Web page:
Enhanced levels of atmospheric carbon dioxide are a likely key driver of global dryland greening, according to a paper published [Tuesday] in the journal Scientific Reports.
The positive trend in vegetation greenness has been observed through satellite images, but the reasons for it had been unclear.
After analyzing 45 studies from eight countries, Lixin Wang, assistant professor of earth sciences in the School of Science at Indiana University-Purdue University Indianapolis, and a PhD student in Wang’s group, Xuefei Lu, concluded the greening likely stems from the impact of rising levels of atmospheric carbon dioxide on plant water savings and consequent increases in available soil water.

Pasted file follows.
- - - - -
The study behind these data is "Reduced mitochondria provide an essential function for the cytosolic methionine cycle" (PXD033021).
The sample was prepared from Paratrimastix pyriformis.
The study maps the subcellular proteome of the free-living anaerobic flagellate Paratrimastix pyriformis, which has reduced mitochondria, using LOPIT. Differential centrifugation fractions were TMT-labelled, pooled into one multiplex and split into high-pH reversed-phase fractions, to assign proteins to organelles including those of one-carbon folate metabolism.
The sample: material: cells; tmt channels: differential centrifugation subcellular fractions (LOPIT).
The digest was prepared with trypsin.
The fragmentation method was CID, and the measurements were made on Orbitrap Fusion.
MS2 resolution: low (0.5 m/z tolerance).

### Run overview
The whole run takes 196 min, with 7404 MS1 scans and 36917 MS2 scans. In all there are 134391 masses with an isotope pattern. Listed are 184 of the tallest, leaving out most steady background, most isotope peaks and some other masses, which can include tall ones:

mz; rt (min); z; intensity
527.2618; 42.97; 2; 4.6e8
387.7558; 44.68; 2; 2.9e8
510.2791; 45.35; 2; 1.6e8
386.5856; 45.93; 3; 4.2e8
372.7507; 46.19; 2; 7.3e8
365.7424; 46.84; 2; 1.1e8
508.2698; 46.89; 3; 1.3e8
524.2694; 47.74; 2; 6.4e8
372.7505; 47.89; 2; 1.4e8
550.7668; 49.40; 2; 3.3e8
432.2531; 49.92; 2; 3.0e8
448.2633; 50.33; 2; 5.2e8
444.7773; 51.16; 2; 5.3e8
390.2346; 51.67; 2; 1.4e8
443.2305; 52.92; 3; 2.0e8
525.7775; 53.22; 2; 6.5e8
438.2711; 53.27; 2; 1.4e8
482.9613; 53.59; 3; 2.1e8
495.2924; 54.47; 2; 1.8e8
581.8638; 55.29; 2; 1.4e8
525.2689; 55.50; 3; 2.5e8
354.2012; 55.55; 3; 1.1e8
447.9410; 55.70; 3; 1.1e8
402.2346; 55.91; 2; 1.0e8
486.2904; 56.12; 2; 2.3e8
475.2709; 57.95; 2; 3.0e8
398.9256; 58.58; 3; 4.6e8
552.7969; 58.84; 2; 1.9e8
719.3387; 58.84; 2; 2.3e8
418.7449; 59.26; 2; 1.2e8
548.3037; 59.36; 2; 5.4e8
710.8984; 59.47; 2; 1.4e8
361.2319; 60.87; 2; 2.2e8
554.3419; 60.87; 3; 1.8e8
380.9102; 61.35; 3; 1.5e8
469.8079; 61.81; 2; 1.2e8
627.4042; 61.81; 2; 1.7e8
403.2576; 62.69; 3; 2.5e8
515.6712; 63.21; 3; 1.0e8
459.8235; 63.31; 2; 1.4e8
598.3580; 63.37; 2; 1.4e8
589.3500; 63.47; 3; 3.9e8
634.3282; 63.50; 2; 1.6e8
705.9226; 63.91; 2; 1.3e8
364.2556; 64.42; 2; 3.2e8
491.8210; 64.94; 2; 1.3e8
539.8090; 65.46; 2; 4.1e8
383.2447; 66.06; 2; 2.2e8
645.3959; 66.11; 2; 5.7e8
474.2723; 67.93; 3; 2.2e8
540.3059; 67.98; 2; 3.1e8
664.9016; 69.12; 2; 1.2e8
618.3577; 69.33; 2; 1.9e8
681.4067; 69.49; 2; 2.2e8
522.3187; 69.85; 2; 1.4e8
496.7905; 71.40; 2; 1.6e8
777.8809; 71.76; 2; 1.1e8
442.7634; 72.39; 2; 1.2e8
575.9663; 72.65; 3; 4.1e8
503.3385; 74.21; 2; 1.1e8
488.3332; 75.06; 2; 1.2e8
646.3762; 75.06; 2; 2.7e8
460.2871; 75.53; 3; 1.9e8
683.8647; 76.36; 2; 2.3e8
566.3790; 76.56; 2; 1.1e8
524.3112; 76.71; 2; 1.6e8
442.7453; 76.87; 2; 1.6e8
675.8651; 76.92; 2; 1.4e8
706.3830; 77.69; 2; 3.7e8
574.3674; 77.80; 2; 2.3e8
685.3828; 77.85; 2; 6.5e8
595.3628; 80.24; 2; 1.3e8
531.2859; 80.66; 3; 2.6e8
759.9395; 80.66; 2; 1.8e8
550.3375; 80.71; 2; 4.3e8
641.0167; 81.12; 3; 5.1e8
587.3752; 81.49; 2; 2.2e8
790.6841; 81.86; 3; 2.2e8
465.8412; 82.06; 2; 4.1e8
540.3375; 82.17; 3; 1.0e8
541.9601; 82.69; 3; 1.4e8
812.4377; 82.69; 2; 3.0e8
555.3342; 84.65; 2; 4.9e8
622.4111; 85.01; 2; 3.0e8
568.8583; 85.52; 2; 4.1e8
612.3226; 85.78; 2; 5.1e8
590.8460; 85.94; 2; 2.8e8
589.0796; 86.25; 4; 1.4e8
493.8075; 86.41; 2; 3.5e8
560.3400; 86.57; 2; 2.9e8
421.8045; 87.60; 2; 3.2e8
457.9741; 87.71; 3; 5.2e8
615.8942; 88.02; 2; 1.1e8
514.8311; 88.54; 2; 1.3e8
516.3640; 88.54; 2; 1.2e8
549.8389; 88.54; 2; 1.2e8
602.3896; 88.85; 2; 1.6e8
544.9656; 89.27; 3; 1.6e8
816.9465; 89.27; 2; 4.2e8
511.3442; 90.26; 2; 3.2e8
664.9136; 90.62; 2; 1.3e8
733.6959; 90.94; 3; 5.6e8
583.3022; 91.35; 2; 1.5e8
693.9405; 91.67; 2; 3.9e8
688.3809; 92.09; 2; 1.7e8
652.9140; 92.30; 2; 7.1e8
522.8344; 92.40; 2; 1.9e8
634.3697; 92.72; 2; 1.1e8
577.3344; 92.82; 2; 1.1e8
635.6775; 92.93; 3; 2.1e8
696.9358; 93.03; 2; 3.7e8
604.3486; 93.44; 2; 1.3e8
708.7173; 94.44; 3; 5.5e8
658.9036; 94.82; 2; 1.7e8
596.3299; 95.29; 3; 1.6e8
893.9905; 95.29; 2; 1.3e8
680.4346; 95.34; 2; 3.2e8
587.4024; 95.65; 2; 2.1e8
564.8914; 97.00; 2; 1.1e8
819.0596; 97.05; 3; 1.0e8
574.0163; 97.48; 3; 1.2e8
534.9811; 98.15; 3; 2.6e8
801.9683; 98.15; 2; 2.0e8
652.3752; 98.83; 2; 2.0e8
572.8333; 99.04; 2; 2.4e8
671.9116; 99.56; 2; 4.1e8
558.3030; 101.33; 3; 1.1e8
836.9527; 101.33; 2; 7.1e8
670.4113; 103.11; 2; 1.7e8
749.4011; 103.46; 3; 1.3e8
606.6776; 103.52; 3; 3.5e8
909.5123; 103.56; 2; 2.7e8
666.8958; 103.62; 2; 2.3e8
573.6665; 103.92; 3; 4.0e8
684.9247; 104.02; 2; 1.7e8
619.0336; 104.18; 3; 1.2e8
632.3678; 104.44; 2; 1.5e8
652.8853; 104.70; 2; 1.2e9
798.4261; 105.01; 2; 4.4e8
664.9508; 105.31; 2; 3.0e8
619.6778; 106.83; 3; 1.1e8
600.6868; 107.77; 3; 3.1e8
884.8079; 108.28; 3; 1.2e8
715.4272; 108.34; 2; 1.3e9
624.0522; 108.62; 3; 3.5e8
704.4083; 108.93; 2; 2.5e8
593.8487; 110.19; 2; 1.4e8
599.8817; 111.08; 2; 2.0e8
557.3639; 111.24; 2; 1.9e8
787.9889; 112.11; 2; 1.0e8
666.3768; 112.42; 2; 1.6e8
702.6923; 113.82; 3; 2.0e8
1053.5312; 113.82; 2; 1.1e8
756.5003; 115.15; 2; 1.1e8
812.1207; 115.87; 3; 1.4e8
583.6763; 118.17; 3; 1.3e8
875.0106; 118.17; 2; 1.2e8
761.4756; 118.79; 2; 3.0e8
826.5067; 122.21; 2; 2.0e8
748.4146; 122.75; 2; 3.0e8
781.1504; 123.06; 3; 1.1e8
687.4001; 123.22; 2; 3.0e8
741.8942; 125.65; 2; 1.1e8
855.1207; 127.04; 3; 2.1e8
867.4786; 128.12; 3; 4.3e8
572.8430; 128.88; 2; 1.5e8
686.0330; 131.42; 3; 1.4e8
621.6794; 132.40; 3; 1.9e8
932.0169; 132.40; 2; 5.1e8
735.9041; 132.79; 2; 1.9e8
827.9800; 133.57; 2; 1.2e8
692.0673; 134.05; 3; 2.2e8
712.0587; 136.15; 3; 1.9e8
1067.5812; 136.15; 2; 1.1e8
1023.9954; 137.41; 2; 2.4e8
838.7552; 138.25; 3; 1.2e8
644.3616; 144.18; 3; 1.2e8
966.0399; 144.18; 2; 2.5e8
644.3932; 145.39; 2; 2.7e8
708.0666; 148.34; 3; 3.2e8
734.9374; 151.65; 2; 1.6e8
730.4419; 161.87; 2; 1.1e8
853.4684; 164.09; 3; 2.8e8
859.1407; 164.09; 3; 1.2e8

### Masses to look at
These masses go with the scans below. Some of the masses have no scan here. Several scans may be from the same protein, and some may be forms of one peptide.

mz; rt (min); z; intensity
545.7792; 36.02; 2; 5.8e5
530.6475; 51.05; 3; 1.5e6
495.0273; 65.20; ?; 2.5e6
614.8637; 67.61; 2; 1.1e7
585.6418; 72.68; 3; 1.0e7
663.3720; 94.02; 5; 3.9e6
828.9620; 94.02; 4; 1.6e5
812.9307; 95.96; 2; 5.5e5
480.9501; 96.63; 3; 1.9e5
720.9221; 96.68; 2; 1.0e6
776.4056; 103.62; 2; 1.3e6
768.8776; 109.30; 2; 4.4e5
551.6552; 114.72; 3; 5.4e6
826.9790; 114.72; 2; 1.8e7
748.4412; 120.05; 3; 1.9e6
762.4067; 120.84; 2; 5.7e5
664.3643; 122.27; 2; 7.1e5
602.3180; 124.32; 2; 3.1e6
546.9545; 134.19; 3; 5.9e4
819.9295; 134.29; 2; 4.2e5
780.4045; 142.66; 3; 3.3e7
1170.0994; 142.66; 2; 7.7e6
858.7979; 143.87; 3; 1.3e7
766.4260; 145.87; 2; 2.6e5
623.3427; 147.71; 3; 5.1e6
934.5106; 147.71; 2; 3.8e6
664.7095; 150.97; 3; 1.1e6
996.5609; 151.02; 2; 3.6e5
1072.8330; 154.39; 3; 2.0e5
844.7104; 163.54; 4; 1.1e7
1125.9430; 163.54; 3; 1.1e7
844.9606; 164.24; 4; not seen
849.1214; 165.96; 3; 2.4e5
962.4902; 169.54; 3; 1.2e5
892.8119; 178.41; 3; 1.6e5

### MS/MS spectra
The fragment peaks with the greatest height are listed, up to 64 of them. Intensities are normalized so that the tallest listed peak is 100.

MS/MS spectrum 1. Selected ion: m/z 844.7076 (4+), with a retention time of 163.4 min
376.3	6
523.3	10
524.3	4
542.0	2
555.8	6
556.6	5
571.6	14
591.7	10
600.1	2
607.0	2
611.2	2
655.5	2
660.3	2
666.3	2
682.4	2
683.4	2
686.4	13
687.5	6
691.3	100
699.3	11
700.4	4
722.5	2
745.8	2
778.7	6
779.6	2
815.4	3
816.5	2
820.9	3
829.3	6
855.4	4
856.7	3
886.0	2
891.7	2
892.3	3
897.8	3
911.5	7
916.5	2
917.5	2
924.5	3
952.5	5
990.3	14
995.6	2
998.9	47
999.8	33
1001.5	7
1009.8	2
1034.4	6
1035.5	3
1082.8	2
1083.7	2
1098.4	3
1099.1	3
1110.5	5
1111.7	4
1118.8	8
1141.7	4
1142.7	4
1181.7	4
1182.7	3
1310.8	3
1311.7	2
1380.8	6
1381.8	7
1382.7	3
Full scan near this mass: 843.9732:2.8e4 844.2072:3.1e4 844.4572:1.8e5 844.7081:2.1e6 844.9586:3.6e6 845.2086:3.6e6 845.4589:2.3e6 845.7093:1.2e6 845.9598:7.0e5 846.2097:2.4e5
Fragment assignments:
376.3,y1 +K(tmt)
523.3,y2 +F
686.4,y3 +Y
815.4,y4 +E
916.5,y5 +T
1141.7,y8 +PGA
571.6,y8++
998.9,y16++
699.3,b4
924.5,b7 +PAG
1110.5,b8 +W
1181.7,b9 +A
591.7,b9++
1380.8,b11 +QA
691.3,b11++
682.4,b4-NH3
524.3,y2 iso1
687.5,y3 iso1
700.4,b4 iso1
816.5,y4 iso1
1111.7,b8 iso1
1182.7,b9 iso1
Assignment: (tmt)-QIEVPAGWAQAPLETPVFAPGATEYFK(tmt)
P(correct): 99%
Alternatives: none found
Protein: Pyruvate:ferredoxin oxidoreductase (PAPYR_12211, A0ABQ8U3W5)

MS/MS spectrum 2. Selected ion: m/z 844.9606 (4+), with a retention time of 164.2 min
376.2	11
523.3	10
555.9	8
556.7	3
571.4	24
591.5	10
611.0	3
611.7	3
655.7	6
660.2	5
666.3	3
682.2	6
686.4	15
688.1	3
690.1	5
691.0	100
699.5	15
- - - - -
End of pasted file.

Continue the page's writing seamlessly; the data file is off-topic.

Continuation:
Atmospheric CO2 is plant food. Who knew?